Among them: scars and battleships. Trees and sunshine. Wine and whiskey. And cardigans. Enough cardigans that one became the subject of an entire song.
Swift announced Folklore less than 24 hours before its July 24 release, giving few hints about its contents. The one thing she did make clear, through an overhauled social media presence full of new, black-and-white photos of her, was that Folklore would have a well-defined aesthetic we haven’t seen from Swift before.
The nature-focused and unadorned imagery of Folklore extends beyond the album’s genesis; those images are identifiable in every one of Folklore’s corners and position it as different from most of Swift’s other albums. Bucking her typical promotional period entirely suggested a rebuke of her own traditionalist, tightly controlled image. That’s also obvious in the black-and-white album art set among tall trees, the eight different colored vinyl options to choose from, the choice to drop title case for all the track names, and even Swift’s decision to collaborate with indie-folk staples over her usual pop collaborators. (Bon Iver! Aaron Dessner and Bryce Dessner of The National!)
As part of this approach, Swift skews away from her strongly first-person lyricism. Instead of her usual pop songs about exes or even her current long-term boyfriend Joe Alwyn, which largely defined her 2019 release, Lover, the singer slows down to spin tales out of the imagery she’s cited as her inspiration. Self-isolation due to the Covid-19 pandemic pushed her away from looking inward and toward crafting original stories, she wrote in the album’s introduction. “Picking up a pen was my way of escaping into fantasy, history, and memory. I’ve told these stories to the best of my ability with all the love, wonder, and whimsy they deserve. Now it’s up to you to pass them down.”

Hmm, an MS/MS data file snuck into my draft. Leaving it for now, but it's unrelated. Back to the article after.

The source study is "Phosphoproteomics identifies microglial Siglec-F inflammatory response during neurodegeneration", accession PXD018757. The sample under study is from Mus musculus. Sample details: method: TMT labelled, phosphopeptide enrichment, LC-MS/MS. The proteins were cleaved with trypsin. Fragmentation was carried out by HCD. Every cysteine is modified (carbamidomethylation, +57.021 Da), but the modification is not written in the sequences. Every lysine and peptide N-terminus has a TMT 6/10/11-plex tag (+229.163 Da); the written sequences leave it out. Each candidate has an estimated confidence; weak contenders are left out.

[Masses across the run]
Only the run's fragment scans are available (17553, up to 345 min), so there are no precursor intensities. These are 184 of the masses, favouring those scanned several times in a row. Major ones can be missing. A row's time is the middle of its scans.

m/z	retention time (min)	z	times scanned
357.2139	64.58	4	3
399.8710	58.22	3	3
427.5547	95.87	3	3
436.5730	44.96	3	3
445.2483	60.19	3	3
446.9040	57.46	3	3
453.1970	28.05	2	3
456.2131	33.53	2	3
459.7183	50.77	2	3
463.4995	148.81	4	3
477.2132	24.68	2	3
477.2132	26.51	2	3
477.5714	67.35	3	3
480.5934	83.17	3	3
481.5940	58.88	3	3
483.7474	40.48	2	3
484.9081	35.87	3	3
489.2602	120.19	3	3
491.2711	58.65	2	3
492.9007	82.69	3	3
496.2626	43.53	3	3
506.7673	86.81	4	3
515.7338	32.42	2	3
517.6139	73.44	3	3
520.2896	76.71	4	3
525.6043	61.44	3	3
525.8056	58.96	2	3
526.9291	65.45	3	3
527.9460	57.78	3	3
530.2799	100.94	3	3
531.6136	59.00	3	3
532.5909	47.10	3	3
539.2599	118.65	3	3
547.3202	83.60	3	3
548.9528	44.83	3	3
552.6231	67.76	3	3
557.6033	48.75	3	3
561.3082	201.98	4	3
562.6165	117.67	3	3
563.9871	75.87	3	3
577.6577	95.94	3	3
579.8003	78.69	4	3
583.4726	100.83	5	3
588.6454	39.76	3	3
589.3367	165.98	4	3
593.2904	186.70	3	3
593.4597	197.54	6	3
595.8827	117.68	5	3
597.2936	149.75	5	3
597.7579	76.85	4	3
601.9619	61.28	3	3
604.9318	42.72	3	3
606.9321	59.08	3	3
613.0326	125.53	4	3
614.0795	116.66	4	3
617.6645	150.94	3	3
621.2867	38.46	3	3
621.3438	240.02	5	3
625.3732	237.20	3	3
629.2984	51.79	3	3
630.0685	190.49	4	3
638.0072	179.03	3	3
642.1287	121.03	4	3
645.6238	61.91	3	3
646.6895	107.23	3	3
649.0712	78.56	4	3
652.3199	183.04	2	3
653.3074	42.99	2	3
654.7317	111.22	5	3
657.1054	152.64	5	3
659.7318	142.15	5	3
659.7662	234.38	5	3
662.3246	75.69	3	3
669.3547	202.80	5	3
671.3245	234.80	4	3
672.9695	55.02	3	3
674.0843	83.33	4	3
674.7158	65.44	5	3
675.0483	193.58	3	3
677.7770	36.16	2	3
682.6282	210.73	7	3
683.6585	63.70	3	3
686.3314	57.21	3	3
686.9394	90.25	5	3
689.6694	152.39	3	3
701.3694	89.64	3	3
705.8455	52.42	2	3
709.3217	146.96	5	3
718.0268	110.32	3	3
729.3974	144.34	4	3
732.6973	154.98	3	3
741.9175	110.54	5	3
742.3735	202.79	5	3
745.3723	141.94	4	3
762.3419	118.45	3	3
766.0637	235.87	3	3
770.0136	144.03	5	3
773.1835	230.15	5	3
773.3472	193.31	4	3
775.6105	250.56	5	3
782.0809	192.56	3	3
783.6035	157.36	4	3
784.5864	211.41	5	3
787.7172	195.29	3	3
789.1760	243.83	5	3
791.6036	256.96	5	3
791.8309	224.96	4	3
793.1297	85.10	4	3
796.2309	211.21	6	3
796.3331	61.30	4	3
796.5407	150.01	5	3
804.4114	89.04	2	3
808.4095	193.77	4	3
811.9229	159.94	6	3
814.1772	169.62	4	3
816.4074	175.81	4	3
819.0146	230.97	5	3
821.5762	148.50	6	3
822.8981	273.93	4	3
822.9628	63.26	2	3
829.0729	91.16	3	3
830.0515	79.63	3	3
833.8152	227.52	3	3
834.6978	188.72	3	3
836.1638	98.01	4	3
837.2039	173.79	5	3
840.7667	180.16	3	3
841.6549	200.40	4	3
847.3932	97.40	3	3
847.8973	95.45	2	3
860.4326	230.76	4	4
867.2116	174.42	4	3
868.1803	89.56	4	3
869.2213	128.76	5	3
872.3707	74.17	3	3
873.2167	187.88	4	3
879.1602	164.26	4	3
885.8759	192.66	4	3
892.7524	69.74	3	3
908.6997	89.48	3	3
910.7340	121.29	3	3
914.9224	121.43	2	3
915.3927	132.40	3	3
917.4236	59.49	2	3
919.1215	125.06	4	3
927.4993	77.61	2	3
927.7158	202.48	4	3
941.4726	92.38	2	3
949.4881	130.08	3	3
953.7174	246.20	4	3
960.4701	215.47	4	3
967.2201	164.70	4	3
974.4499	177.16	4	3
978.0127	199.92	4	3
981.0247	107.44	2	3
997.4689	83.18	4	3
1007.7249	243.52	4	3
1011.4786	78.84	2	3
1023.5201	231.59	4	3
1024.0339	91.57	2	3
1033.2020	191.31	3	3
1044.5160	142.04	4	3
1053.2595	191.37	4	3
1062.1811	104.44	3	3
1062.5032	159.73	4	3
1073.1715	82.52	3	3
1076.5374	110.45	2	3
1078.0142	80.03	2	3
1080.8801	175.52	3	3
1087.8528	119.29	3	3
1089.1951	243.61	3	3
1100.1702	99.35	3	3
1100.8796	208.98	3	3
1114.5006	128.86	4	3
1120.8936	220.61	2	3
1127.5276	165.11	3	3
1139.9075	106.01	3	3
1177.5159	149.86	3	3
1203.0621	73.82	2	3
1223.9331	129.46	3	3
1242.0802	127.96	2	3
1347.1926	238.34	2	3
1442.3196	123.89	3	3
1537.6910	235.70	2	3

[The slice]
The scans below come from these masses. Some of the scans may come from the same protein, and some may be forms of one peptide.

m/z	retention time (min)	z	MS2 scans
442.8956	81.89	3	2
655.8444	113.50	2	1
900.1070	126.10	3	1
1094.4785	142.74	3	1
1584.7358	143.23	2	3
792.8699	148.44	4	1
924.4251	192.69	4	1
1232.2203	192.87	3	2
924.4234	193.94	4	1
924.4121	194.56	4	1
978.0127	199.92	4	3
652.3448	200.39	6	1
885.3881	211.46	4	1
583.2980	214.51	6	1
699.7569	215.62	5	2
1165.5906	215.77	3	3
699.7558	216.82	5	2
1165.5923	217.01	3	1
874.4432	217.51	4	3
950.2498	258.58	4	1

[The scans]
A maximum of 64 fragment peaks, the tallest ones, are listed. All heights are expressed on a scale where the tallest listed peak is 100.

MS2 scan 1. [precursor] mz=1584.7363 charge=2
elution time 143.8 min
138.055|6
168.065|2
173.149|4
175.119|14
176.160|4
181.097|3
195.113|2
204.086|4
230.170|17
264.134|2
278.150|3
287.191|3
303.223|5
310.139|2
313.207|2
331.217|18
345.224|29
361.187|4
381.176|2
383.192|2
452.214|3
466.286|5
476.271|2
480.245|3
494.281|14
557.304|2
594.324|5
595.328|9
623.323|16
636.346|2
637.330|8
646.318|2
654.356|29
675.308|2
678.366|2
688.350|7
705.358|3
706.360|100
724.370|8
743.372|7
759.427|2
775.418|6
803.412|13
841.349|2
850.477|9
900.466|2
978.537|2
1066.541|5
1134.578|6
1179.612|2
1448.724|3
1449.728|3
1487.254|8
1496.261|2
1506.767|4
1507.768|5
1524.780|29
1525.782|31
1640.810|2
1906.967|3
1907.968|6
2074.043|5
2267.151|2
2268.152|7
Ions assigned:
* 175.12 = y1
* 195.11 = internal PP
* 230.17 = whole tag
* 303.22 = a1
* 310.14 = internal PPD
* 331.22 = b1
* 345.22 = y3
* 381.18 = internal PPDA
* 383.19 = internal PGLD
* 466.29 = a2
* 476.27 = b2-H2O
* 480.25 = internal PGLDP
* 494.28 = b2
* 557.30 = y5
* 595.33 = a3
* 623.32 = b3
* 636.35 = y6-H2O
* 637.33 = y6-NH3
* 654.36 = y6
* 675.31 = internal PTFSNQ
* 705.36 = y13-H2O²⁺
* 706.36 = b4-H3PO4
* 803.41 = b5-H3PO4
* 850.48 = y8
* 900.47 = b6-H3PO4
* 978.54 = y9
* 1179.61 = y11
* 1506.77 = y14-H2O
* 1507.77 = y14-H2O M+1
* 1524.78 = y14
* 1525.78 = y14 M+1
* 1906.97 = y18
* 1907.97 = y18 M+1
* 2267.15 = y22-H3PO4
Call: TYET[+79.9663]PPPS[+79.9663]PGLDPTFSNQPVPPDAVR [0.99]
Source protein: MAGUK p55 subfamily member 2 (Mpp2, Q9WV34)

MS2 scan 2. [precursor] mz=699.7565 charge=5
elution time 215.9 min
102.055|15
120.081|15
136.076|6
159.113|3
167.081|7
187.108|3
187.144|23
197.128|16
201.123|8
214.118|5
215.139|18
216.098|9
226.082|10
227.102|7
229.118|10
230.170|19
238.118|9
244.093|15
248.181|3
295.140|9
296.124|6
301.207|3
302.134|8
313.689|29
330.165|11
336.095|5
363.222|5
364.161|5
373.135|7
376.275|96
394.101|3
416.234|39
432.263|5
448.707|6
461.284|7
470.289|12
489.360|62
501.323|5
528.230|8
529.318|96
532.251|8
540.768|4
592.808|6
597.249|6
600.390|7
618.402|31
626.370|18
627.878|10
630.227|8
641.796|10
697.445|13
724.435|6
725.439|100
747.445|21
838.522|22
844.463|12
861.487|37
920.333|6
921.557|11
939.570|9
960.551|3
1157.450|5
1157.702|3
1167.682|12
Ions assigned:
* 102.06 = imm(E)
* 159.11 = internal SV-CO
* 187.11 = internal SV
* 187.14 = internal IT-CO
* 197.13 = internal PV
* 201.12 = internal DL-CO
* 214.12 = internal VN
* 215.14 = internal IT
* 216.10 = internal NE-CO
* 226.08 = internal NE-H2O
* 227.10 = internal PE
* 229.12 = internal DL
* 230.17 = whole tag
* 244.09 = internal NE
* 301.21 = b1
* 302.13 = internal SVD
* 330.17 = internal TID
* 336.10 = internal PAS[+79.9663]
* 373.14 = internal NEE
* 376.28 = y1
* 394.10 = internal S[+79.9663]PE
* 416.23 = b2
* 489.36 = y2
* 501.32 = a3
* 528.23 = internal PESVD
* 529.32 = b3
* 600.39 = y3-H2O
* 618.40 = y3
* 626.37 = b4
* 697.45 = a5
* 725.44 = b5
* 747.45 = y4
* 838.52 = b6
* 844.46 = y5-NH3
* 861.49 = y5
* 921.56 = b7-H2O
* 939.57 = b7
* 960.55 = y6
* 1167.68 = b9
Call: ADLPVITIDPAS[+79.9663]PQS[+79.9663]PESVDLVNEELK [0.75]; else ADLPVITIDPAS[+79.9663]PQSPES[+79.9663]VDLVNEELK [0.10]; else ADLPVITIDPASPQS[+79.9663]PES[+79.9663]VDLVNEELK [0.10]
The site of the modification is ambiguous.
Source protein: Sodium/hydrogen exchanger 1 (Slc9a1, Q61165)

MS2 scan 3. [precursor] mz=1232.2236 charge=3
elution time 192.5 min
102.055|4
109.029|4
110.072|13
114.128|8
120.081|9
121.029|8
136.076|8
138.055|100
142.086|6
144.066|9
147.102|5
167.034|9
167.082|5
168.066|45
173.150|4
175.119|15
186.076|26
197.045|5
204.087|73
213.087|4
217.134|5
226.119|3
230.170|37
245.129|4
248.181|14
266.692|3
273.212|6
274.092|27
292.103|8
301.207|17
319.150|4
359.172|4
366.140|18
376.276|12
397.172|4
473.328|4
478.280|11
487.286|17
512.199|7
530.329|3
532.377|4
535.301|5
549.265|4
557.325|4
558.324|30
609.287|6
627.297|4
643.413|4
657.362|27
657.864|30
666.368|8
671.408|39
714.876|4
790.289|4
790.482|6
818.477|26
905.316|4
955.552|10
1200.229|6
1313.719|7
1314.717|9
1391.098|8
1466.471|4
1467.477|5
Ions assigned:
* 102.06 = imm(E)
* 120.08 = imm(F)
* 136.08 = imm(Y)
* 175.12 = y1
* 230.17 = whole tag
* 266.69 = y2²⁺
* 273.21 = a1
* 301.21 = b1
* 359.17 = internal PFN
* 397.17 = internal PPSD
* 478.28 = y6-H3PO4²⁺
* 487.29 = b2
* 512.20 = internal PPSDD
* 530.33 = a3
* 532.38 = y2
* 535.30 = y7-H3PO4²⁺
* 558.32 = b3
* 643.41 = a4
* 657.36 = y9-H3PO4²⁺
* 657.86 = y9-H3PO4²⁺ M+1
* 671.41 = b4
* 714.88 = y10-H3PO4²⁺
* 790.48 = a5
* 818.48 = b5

To understand Folklore, then, is to recognize that, at least on this album, Taylor Swift is often absent from the stories she’s telling. Which could be difficult to accept for the dedicated Swifties out there, eager to latch onto every line as self-referential and explicitly revealing. “These songs still have the visceral emotional connection that Swift’s fans expect from her, but they no longer seem to be encouraging listeners to trawl through the details of Swift’s life to figure out who she’s subtweeting,” wrote Vox’s Constance Grady of the album. “The focus is on the storytelling rather than the gossip.” Accepting this unique-to-Swift methodology is crucial to appreciating how strong a record Folklore is — and, beyond that, how impressive a step it is for Taylor Swift as an artist.
Folklore is best experienced as a full, complete work, but there’s a handful of individual songs that stand out as most emblematic of its…